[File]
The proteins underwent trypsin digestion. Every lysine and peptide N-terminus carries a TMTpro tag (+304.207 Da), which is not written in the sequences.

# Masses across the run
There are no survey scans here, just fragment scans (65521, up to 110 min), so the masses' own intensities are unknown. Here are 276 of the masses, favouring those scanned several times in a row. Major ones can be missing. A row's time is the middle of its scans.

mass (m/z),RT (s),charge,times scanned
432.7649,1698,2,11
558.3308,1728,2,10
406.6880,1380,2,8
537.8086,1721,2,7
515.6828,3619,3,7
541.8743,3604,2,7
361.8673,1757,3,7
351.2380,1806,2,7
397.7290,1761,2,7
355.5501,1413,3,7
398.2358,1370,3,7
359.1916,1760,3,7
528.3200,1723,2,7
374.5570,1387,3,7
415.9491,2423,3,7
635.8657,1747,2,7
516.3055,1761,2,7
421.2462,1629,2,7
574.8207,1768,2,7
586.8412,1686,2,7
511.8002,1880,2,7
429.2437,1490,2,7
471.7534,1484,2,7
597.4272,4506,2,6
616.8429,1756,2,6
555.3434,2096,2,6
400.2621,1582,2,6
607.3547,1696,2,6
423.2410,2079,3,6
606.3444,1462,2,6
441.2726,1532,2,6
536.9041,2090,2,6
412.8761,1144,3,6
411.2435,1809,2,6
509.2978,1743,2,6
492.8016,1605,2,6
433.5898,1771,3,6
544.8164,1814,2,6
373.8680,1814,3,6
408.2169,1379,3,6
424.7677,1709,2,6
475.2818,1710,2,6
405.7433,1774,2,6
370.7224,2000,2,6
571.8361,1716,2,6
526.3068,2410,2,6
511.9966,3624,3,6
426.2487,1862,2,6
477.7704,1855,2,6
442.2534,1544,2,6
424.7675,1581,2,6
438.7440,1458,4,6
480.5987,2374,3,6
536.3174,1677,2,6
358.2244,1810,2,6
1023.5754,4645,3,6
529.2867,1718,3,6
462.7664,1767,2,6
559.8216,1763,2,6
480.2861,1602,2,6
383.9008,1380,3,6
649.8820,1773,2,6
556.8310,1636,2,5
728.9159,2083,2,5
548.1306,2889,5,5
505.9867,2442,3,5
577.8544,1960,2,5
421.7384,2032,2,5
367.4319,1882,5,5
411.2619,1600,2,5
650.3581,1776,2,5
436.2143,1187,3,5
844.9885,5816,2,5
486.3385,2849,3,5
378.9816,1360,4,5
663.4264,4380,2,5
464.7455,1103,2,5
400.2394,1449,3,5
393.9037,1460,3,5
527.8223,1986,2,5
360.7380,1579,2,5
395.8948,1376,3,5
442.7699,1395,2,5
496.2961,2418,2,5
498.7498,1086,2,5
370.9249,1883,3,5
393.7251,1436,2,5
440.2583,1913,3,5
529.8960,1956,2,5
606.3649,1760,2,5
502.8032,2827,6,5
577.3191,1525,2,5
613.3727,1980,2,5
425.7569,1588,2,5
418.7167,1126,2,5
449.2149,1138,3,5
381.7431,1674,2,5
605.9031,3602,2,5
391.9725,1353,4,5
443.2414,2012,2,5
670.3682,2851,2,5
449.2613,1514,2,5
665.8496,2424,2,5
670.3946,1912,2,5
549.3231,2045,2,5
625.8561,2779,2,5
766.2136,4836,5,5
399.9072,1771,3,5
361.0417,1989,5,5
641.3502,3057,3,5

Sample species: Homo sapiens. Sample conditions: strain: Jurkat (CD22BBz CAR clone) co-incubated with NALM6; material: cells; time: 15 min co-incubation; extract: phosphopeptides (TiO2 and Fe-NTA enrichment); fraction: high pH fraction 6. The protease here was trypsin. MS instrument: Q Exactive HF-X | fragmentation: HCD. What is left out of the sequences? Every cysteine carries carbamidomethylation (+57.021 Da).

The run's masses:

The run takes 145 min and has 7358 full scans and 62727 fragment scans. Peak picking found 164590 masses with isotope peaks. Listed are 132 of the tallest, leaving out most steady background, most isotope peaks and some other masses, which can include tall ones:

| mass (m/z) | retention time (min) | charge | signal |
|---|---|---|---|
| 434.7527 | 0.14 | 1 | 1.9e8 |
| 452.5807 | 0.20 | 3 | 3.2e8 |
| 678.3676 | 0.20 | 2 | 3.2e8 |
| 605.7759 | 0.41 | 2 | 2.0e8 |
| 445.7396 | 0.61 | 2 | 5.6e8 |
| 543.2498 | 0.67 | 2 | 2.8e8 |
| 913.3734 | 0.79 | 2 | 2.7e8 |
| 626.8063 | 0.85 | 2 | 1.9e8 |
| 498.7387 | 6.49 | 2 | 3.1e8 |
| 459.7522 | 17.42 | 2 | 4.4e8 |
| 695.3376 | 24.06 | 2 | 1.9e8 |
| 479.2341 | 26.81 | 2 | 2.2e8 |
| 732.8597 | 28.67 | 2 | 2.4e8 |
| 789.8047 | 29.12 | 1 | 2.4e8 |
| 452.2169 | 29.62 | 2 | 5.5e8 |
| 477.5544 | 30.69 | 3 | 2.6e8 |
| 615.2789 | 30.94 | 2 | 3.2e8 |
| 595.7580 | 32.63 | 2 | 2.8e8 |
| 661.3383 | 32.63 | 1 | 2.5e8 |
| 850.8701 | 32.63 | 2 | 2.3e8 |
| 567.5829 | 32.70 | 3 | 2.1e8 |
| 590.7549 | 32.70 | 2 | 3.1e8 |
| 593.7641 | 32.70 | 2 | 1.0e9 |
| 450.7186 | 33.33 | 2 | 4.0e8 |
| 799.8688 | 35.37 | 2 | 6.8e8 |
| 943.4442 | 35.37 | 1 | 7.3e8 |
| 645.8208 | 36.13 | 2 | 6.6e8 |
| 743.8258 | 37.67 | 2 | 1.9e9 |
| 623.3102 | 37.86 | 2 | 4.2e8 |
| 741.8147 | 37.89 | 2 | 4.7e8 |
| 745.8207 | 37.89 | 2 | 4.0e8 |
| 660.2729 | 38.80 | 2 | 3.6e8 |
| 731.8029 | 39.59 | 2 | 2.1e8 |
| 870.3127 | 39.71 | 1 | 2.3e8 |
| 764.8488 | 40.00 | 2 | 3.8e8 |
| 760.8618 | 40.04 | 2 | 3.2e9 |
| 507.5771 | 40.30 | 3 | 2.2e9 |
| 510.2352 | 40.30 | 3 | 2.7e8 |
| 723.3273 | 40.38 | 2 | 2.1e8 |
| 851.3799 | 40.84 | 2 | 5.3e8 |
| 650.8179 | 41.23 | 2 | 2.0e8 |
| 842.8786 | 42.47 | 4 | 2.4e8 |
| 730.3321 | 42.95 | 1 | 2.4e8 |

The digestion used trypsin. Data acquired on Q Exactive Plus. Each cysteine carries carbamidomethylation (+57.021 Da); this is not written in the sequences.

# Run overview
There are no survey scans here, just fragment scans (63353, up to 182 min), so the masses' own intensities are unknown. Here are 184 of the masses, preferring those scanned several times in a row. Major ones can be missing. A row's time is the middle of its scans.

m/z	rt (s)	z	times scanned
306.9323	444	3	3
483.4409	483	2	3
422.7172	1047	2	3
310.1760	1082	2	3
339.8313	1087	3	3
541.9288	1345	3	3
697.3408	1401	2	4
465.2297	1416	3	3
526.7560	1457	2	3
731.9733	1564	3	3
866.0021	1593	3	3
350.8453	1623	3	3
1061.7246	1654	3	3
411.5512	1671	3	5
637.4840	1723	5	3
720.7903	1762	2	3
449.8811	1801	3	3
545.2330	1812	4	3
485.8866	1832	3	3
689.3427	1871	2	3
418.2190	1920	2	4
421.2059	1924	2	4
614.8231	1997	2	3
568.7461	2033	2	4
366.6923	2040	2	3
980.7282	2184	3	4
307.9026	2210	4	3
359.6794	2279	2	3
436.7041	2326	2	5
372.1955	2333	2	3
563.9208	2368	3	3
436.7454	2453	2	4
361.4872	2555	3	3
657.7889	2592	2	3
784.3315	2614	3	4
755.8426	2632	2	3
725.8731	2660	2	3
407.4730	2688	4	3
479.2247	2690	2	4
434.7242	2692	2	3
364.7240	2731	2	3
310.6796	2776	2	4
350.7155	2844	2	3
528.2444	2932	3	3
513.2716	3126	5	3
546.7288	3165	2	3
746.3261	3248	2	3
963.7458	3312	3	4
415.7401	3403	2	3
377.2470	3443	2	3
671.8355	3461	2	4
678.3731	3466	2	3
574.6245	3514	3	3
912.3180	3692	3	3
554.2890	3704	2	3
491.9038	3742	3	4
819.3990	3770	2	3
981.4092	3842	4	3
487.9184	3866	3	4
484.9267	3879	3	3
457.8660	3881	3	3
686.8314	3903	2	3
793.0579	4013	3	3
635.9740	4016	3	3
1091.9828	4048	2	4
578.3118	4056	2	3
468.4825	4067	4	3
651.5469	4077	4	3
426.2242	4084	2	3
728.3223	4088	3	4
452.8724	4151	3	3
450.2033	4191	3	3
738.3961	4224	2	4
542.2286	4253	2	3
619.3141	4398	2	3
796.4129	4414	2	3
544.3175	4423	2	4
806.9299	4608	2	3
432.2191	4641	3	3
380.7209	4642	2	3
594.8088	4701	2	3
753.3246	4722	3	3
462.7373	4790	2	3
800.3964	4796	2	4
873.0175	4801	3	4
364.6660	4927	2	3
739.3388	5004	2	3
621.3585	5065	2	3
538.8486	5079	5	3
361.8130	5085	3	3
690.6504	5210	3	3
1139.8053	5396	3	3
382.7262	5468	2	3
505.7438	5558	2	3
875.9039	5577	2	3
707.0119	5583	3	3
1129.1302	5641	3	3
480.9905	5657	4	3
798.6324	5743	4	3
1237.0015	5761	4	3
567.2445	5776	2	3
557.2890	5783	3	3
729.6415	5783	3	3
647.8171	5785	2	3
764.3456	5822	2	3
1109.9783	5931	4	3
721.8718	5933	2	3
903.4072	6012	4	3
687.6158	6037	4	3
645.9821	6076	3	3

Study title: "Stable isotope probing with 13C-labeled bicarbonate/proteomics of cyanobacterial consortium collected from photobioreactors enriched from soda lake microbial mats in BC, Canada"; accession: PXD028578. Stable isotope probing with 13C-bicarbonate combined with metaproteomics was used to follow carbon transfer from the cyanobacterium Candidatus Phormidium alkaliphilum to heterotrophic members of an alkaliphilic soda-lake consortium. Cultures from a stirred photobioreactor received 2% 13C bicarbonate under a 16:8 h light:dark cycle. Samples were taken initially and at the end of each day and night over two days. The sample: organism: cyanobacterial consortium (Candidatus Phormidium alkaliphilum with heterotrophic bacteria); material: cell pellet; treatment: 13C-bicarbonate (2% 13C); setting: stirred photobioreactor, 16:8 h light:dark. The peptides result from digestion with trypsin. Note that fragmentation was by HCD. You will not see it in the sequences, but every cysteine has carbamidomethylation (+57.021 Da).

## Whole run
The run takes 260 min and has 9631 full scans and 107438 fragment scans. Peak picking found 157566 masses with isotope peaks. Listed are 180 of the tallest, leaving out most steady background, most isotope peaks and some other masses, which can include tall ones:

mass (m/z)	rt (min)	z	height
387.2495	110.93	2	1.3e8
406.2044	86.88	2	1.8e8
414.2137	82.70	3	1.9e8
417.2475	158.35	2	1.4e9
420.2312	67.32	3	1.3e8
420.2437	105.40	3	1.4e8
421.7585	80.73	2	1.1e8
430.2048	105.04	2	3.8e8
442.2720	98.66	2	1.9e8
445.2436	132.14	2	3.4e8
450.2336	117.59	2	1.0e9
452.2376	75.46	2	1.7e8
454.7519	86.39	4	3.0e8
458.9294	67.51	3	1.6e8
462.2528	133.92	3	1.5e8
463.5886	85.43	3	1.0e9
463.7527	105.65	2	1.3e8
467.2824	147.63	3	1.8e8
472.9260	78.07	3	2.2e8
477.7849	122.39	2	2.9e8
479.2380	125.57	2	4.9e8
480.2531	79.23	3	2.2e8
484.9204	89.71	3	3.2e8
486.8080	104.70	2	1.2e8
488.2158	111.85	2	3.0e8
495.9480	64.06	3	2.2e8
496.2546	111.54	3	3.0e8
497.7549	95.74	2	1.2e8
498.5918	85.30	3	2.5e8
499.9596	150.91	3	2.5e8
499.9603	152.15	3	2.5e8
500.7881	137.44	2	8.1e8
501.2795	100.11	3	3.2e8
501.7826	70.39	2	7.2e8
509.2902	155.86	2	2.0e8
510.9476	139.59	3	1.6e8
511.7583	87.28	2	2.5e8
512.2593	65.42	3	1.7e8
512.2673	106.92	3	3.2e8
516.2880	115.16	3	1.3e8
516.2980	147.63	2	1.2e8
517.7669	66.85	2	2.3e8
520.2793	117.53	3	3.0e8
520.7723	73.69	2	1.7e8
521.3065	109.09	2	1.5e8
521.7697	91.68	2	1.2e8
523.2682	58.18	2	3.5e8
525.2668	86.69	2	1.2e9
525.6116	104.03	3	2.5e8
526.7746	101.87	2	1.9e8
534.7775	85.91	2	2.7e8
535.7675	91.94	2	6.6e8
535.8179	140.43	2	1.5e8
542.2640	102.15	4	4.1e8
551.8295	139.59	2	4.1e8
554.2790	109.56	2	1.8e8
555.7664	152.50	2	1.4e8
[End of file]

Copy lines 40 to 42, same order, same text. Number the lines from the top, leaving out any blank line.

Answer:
492.8016,1605,2,6
433.5898,1771,3,6
544.8164,1814,2,6